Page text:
Linus Gerdemann (GER)
Ben Hermans (BEL)
Chris Horner (USA)
Markel Irizar (ESP)
Ben King (USA)
Andreas Klöden (GER)
Tiago Machado (POR)
Maxime Monfort (BEL)
Giacomo Nizzolo (ITA)
Nelson Oliveira (POR)
Yaroslav Popovych (UKR)
Joost Posthuma (NED)
Gregory Rast (SUI)
Thomas Rohregger (AUT)
Hayden Roulston (NZL)
Andy Schleck (LUX)
Fränk Schleck (LUX)
Jesse Sergent (NZL)
Jens Voigt (GER)
Robert Wagner (GER)
Oliver Zaugg (SUI)
Haimar Zubeldia (ESP)

General manager: Johan Bruyneel
Team directors: Kim Andersen, José Azevedo, Dirk Demol, Alain Gallopin, Luca Guercilena and Lars Michaelsen
Press officers: Philippe Maertens and Tim Vanderjeugd

Source: Velo News

Friday, December 16, 2011

This guy should have read yesterday's post

Jerry Sandusky’s new lawyer: Maybe he was just teaching kids how to properly apply soap in the shower

Alternate headline: “Surprisingly, Joe Amendola not the worst lawyer on Sandusky’s team.”

We need something to help us clear our minds ahead of tonight’s debate. Let me assure you: This’ll do it. ...

See the whole story here, from Hot Air.

Kicking Back Comments: Here is a fact if life, and refereeing as sport is a subset of life (not the other way around).


Thursday, December 15, 2011

1-800-OOH-$*IT !!!

With an obvious play on what Jerry Sandusky's lawyer, Joe Amendola said to the media regarding facts around  Mr.Sandusky's child rape case, (see here for the story) there is a huge lesson in there for referees. First is not to hire someone as exquisitely unconventional as Joe Amendola, second (and relevant) is:

Know what you are going to say, before you say it.

Let's face it, referees take a lot of crap, but there are times that we are asked genuine questions too, ones that we should answer. Not the "how can that be a foul?", questions, but more the "direct or indirect?", "who was offside?", or "how much time is left?" questions.

My thought here dear refereeing friends, is answer very carefully as anything you say CAN and WILL be used against use in the court of public opinion, and even in a report to the league or federation. It is critical that you communicate with players and answer their questions at times when genuine. Here are a couple of specific thoughts:

First, if you are asked about your opinion, "what was that?", don't paint yourself into a box. "An direct/indirect kick" should be sufficient in most cases. If not, couch the answer as an opinion, "I though they handled the ball." Nothing fancy, no long discussion. Quick answer and move on as quick as you can.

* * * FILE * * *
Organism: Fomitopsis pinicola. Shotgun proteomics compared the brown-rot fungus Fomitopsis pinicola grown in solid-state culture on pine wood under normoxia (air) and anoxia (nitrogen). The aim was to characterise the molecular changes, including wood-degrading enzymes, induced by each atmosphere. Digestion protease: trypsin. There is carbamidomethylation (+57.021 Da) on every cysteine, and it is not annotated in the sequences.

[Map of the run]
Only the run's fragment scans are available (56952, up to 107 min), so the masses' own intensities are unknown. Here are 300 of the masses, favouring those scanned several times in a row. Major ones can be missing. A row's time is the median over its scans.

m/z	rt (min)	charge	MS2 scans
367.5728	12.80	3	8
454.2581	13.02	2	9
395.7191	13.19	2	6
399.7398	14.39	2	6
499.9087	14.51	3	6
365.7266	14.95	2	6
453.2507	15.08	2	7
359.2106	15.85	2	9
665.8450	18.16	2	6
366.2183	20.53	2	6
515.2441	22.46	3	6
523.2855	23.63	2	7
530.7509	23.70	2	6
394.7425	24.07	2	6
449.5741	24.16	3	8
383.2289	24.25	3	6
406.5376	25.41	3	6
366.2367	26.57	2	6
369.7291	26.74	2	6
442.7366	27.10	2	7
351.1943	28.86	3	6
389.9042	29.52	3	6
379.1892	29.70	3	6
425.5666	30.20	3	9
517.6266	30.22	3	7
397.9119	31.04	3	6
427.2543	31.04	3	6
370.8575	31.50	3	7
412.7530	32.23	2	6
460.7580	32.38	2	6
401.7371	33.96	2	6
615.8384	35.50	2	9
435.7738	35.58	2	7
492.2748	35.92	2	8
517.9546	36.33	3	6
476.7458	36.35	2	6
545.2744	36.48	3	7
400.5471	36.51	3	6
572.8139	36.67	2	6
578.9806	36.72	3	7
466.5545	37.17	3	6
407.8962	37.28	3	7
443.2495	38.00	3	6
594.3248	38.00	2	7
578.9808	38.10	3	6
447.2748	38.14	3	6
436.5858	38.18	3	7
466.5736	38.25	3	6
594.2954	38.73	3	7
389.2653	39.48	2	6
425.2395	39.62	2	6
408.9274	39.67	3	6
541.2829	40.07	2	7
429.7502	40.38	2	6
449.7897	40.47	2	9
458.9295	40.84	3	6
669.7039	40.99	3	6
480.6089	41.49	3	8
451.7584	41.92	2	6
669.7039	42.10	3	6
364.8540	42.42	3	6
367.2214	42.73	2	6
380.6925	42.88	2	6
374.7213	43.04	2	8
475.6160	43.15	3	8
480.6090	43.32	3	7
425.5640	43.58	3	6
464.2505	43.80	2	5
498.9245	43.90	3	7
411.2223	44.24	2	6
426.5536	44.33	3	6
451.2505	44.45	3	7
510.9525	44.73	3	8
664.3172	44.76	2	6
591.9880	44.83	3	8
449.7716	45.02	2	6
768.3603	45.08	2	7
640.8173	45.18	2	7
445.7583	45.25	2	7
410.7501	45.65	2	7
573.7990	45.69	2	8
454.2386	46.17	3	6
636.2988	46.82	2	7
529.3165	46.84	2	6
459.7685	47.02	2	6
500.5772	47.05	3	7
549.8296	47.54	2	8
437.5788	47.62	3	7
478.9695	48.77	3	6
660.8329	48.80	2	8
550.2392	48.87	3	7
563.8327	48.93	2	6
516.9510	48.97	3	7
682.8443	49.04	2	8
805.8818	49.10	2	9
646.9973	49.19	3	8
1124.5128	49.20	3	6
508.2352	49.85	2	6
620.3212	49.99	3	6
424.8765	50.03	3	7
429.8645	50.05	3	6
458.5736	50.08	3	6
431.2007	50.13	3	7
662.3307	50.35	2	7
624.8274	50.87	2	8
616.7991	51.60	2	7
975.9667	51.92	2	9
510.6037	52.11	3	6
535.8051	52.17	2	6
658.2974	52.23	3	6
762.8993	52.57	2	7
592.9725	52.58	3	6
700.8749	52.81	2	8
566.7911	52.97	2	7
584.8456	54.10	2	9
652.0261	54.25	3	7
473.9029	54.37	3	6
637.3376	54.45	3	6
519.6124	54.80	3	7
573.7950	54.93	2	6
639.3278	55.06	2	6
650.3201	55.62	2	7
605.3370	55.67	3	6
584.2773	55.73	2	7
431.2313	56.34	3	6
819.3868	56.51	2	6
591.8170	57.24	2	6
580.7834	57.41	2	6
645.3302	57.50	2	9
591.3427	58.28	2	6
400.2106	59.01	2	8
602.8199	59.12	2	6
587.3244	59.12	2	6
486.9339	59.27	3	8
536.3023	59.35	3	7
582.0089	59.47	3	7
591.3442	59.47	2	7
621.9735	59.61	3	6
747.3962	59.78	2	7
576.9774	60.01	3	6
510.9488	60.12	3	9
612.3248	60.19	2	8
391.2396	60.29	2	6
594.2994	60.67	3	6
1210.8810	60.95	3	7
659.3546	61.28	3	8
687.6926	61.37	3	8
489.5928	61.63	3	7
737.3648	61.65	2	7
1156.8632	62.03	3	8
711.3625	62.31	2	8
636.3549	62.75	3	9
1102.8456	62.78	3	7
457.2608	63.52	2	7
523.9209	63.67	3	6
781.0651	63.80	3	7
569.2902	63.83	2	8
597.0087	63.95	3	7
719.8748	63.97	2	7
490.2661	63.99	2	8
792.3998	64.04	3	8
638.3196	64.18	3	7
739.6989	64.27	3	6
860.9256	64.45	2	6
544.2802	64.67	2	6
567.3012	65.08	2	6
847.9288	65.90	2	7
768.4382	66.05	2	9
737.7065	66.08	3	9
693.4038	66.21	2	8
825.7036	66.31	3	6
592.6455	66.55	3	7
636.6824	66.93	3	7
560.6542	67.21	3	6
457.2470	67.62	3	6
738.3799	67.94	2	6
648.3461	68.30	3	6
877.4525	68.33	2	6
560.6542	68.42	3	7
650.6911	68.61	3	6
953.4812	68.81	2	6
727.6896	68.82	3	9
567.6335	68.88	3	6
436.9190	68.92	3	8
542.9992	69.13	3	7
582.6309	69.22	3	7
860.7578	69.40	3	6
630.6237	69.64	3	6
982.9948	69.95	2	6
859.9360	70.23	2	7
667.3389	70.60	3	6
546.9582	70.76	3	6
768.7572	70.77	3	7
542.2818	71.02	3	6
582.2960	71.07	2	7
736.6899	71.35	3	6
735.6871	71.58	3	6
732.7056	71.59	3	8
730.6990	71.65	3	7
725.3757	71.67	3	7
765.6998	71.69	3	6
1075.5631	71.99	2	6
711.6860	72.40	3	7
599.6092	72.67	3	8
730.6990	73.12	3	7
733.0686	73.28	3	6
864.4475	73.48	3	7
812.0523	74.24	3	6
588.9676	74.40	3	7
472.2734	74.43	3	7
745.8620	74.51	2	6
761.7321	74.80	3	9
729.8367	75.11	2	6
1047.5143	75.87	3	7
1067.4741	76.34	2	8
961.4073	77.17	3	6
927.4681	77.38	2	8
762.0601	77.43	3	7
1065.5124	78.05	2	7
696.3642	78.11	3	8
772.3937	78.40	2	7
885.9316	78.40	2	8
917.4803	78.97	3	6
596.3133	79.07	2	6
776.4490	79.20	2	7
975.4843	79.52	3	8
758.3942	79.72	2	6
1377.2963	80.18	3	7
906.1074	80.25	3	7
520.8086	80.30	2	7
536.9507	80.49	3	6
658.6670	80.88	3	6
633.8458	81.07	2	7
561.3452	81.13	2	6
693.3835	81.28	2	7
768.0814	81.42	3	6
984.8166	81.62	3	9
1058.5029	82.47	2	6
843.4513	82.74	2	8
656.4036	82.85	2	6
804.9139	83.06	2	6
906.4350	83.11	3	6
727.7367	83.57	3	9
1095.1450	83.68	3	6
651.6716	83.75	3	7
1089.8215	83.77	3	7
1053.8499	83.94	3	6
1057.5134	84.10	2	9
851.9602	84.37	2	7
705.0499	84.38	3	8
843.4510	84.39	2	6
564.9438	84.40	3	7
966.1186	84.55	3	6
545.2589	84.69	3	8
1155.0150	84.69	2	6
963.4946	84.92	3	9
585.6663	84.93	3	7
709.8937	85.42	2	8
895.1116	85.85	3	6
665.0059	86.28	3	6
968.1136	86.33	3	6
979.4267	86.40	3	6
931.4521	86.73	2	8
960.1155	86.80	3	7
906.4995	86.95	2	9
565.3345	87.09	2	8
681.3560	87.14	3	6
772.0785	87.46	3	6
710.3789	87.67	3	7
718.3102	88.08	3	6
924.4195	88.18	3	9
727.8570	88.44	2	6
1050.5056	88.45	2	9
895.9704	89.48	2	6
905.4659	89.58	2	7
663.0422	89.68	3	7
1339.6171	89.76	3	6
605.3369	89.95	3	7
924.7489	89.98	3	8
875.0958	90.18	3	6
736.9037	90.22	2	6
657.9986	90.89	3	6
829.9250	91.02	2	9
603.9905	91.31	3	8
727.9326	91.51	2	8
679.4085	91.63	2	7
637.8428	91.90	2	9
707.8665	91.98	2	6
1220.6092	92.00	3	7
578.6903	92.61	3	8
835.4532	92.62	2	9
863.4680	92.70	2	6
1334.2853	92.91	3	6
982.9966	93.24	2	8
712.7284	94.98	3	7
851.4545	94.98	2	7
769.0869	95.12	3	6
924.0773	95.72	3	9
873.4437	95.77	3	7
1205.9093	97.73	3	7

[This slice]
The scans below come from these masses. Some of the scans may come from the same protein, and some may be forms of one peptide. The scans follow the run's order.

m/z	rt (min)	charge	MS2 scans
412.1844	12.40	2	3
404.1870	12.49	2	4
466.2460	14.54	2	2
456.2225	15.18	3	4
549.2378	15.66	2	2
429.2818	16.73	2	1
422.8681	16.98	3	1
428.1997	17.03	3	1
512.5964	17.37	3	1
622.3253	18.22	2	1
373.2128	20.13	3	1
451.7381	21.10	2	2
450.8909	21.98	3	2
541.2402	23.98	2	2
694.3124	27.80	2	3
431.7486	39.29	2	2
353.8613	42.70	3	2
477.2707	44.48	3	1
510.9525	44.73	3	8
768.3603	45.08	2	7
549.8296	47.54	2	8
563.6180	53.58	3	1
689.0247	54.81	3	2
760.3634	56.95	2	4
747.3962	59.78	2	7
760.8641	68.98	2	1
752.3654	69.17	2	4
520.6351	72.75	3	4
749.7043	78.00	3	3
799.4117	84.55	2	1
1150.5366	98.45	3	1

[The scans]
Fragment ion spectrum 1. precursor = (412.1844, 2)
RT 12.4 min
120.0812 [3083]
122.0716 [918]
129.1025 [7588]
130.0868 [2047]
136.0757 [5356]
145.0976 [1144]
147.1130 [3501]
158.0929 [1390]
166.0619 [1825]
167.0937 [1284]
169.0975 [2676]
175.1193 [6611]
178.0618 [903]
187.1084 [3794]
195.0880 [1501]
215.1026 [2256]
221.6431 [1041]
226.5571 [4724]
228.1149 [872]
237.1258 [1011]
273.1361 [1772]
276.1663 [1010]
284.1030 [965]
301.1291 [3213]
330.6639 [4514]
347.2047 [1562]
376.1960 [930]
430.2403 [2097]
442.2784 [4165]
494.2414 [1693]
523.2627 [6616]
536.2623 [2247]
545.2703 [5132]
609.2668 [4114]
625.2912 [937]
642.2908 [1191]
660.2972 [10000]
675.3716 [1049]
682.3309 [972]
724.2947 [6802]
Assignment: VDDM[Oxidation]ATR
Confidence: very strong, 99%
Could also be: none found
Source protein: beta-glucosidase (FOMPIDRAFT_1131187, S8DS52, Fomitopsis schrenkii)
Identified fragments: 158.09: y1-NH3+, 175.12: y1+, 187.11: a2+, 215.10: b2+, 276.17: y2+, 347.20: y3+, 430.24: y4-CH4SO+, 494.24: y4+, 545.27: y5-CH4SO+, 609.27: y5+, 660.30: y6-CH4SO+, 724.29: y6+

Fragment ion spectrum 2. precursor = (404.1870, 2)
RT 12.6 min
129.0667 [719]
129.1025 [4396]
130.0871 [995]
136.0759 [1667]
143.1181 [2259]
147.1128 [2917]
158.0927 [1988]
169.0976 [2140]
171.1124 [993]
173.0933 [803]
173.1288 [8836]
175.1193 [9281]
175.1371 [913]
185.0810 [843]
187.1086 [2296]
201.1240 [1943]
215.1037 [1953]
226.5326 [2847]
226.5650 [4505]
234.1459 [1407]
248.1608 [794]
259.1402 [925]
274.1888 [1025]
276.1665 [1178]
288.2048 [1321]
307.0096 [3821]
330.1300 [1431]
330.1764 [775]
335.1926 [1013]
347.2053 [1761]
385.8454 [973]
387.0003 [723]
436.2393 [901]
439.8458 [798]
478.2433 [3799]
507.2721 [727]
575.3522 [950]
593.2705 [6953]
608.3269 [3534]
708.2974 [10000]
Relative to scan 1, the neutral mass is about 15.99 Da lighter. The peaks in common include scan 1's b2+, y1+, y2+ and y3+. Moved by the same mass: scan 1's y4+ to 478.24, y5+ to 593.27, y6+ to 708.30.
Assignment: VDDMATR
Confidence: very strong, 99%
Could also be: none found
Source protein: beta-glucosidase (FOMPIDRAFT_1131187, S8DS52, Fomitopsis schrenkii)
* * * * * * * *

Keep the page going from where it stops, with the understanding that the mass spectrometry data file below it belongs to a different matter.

Second, downtime can be trouble. Keep the match moving as best you can to limit running conversations. Less is more in this regard. If there is an injury, attend to the player and focus on them, not the conversation.

Third, don't let a conversation get away from you. If you decide to engage a player in conversation, make sure it does not devolve into a shouting match. Keep it brief, and keep it positive.

Fourth, know the LOTG cold. A referee stands to really embarrass themselves and damage their credibility if they are discovered not understanding the LOTG. A better play is to avoid the whole discussion if possible.

Lastly, don't be afraid to talk about non-soccer stuff before, during, and after!! Many times I would talk about pitch condition, weather, stadium, family, kids ... whatever, with players. This is great as it builds the bonds that are the underpinning of high level match control.

In all cases, think about your responses before they leave your mouth. You can't take them back, and they can be very damaging to you, and others. Just ask Mr. Amendola.

Wednesday, December 14, 2011

Every Microphone is live

This my friends is a lesson to remember for us all. Especially in the face of everyone having a device on their hip that can record video and sound in High Definition at a moments notice.

I personally have been caught more than once either "communicating" to a player in a direct manner (damn field mics), or slacking off at a game I thought no one was watching and somehow the tape made its way to US Soccer.

Always, always, always, assume you are being recorded when refereeing. It will just go easier for you in the long run.

Bad things can happen if you forget, as was evidenced recently by Tatyana Limanova being caught on camera "communicating" when she thought the video was off.

Russian newsreader Tatyana Limanova makes insulting gesture at Obama

A top Russian female newsreader has caused a stir after appearing to offensively show US President Barack Obama her middle finger during a live newscast.

Online footage of the incident, which occurred earlier this month during an afternoon news bulletin on the privately held REN TV channel, is being avidly viewed in both Russia and the United States.